In the face of repeated violence at the Rutli school located in the poor neighbourhood of Neukölln in Berlin, teachers were asked to close their facility in March 2006 .
The mayor responded by gathering on the same site a primary school, a middle school and a high school in order to adapt the teaching to the levels of students. This mix has paid off because today the city school has over 900 students and only 5% leave the institution without a degree.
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Sanem Kleff, a teacher born in Ankara and brought up in Hamburg, studied to be a teacher in Turkey and worked in a school in Berlin. Nowadays, she is manager of the ‘School without Racism‘ project, founded during the 1990s when molotov cocktails were through at asylum seekers.
Kleff explains that the reasons there are few teachers with a migrant background is because:
1) There are no rolemodels. Parents of children currently in school, who influence the choice of their children’s future, didn’t met teachers with a migrant background in their education. Or else they met bad teachers sent by the Turkish state in order to teach Turkish. The job of teaching is seen as a bad option for their children.
2) In many families, even in their 3rd generation in Germany, they still consider that they are ‘guest workers’. There is no point for them studying teaching or law in Germany. It would be better to become an engineer or a doctor, as that can be used everywhere.
3) Teaching is based on language. “Someone whose mother tongue is not German will never have the right level, especially in written German”.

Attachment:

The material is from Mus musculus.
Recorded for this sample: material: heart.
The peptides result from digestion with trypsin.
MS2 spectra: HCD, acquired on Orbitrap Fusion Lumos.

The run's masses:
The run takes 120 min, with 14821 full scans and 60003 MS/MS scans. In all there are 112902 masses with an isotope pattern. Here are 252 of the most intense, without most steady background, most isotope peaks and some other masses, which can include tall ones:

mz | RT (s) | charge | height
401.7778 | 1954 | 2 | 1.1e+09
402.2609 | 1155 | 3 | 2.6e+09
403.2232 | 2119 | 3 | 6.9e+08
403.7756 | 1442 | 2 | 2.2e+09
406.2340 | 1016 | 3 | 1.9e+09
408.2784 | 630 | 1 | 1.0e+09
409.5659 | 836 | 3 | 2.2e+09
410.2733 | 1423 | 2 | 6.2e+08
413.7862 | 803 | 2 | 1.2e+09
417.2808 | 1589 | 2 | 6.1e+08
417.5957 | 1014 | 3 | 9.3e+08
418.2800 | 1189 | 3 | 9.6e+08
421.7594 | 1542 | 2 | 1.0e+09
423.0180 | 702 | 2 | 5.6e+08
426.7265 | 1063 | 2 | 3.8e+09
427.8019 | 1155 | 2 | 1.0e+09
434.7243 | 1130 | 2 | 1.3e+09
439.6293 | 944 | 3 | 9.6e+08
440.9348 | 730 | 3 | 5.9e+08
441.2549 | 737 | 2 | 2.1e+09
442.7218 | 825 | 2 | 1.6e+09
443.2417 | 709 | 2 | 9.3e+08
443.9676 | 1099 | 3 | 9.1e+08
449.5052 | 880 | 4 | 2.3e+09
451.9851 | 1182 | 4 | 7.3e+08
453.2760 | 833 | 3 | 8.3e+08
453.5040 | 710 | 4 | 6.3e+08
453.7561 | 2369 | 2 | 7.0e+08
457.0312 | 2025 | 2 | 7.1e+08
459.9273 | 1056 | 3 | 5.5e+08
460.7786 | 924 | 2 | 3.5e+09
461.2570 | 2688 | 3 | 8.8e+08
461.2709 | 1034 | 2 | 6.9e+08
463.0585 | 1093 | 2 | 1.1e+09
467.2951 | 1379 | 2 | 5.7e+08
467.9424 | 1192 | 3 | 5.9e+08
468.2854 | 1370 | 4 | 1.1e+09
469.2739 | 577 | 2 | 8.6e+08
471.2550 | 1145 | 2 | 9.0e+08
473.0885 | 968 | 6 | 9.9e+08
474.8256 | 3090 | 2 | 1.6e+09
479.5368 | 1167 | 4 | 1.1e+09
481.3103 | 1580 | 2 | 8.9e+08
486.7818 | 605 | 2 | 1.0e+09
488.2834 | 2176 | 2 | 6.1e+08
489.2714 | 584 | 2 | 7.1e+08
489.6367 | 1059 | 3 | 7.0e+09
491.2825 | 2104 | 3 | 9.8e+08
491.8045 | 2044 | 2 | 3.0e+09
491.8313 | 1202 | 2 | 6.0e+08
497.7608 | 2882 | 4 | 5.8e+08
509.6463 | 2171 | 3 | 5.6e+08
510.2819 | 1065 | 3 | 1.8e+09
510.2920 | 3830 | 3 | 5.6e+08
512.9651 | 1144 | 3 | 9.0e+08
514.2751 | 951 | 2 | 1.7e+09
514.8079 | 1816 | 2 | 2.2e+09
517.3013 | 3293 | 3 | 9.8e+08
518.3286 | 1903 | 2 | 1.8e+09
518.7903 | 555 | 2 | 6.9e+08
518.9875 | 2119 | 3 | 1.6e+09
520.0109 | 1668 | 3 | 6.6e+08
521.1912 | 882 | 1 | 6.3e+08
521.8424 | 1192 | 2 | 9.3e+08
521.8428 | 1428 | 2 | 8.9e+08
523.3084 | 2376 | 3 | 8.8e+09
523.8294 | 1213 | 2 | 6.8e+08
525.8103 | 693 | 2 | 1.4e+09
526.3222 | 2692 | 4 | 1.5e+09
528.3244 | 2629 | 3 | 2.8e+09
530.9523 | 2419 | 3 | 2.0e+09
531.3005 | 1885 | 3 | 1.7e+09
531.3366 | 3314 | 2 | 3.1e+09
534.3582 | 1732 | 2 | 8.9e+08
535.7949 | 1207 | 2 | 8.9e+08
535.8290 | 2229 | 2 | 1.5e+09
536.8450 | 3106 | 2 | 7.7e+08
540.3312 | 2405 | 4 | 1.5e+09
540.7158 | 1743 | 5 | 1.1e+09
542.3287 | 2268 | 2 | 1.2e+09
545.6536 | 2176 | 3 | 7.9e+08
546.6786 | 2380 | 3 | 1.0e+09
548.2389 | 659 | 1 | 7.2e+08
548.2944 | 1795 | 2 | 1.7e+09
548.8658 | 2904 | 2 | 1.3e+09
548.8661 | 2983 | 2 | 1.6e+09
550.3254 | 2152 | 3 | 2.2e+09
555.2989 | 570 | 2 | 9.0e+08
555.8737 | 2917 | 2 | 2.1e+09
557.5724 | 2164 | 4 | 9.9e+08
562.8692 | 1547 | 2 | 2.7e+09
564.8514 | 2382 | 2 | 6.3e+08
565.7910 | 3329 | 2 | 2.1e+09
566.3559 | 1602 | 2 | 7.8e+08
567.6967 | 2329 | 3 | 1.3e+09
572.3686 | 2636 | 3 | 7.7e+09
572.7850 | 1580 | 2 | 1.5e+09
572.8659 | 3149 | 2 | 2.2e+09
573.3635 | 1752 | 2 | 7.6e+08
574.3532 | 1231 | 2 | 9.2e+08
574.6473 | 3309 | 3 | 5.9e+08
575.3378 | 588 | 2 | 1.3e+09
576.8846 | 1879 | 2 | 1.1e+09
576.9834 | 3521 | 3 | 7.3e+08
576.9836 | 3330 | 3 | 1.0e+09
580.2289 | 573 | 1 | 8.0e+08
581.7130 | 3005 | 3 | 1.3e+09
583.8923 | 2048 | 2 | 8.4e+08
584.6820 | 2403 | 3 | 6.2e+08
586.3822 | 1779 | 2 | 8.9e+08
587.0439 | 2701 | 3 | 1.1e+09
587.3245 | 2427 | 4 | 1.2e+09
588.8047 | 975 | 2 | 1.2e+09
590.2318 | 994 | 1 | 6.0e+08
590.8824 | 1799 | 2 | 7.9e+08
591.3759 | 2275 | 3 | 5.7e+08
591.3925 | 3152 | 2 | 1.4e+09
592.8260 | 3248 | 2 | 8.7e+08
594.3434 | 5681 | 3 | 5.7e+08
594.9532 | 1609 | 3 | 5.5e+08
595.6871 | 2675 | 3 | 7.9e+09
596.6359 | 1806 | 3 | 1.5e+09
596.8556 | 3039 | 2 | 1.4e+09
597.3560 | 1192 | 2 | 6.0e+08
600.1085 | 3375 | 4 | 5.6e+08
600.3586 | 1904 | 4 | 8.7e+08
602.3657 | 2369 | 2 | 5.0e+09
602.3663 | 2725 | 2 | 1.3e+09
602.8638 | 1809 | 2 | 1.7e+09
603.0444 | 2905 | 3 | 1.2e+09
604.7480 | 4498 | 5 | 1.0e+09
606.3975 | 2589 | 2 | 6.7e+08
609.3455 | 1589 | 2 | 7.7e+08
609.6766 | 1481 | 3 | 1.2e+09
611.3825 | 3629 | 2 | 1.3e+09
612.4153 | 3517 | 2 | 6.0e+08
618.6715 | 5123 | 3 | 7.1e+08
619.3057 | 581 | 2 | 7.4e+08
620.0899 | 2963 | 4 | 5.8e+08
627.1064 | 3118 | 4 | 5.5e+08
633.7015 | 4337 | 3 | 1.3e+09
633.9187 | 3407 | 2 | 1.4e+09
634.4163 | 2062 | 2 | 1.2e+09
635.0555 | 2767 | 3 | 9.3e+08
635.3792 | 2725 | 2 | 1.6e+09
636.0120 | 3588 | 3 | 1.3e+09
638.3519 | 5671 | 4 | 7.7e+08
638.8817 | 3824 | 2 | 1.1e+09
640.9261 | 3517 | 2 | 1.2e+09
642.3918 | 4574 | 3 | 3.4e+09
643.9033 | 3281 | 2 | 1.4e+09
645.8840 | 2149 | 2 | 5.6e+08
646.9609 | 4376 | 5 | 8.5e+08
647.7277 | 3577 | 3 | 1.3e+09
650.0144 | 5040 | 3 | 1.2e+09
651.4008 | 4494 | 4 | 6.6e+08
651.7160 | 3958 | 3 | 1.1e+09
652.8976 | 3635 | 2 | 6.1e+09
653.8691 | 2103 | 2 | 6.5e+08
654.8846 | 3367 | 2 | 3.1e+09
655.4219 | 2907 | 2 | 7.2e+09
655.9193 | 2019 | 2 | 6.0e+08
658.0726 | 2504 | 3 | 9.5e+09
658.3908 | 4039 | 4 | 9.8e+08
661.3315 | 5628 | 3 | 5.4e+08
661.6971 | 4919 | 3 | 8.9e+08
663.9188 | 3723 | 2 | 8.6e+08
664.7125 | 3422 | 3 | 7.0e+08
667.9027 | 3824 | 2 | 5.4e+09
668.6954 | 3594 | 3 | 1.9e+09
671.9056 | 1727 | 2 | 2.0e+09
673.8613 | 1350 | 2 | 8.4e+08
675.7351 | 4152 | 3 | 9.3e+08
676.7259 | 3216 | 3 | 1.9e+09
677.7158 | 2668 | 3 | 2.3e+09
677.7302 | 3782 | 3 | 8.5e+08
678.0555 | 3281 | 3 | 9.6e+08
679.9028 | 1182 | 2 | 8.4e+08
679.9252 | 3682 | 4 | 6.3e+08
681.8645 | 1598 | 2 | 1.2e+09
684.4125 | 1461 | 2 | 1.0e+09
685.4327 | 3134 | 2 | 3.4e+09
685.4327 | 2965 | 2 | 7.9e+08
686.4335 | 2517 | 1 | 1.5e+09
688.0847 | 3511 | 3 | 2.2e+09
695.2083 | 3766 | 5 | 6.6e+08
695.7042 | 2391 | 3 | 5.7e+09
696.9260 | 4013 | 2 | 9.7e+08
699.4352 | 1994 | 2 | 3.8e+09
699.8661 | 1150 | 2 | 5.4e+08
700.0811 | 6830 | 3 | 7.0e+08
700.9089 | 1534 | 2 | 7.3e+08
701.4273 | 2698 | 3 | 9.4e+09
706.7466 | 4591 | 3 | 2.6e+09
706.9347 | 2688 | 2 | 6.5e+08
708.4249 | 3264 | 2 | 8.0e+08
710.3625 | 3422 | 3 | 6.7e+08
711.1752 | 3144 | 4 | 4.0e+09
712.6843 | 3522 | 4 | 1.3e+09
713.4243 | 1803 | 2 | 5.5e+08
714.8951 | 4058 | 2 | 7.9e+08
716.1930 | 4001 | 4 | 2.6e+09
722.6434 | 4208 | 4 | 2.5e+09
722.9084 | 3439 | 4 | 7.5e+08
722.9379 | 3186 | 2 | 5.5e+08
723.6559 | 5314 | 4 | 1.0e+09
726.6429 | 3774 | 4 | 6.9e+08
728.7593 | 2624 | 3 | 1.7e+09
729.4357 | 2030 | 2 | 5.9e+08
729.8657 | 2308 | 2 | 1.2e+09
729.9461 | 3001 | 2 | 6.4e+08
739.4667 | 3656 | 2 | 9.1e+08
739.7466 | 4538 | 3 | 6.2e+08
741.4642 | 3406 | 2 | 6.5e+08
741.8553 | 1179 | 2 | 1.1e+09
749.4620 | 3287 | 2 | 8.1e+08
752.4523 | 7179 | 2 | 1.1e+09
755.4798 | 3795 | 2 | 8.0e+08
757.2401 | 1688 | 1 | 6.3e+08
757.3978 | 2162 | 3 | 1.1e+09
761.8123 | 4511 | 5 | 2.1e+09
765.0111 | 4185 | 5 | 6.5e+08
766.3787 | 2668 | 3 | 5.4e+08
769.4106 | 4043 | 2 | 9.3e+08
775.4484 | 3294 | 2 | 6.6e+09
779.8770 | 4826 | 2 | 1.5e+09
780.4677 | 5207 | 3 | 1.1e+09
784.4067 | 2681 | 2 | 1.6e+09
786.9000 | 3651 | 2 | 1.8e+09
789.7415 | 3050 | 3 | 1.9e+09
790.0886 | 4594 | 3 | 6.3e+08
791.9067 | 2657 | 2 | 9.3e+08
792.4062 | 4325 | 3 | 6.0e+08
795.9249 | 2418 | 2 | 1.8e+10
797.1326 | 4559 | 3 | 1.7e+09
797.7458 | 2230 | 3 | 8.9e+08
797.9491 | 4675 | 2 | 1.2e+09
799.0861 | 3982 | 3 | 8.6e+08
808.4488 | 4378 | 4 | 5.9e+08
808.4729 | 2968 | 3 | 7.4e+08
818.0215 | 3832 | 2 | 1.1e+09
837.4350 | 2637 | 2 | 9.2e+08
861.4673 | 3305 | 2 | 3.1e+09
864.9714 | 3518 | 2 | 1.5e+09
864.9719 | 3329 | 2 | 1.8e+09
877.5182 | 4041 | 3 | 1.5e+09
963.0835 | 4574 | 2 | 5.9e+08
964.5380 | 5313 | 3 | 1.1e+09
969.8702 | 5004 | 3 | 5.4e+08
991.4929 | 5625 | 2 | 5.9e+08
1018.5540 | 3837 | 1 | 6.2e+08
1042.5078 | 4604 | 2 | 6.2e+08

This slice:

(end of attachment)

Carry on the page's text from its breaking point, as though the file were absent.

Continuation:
One of the solutions that SKleff proposes is to increase the number of mentoring programmes for students. Perhaps a quota should also be included as a policy change to increase the number of teachers with a migrant background.
Via Sueddeutsche (in German)
Although more support measures have been introduced in Germany to support language learning during early childhood education, many children with a migration background are still not sufficiently fluent in German. In Hamburg, for instance, 25 percent of all children in pre-school are having difficulties speaking German on a level high enough to enter elementary school.
German politicians therefore often appeal to parents with a migration background to always speak German at home. Yet, a recent study conducted in Berlin has found that such advice is counterproductive when parents are not fluent in German themselves. Monitoring the development of German language competencies among Russian-speaking children, it showed that when parents with limited knowledge of German stopped speaking Russian at home, the children’s level of Russian declined while their German did not improve any further. Therefore, parents, who are not fluent in German, are better advised to talk to their children in their native language, and look for German language support outside their home, such as kindergartens and special language support programs.
An increasing number of students in the German state of North Rhine-Westphalia are successfully completing higher education. In 2012, 44 percent of native students and 35 percent of migrant students completed higher secondary education, allowing them to enter university. Compared to 2005, when percentages lay around 36 and 28 respectively, this a very positive trend. At the same time, fewer students are enrolled in the lowest educational tracks.
Yet, for those with lower educational attainment, the labour market situation remains difficult as low-skilled students are currently facing unemployment rates of more than 30 percent. In addition, job security is an issue regardless of educational background. Almost a quarter of young people in North Rhine-Westphalia work on short term contracts, compared to only 6 percent in the age group above 30.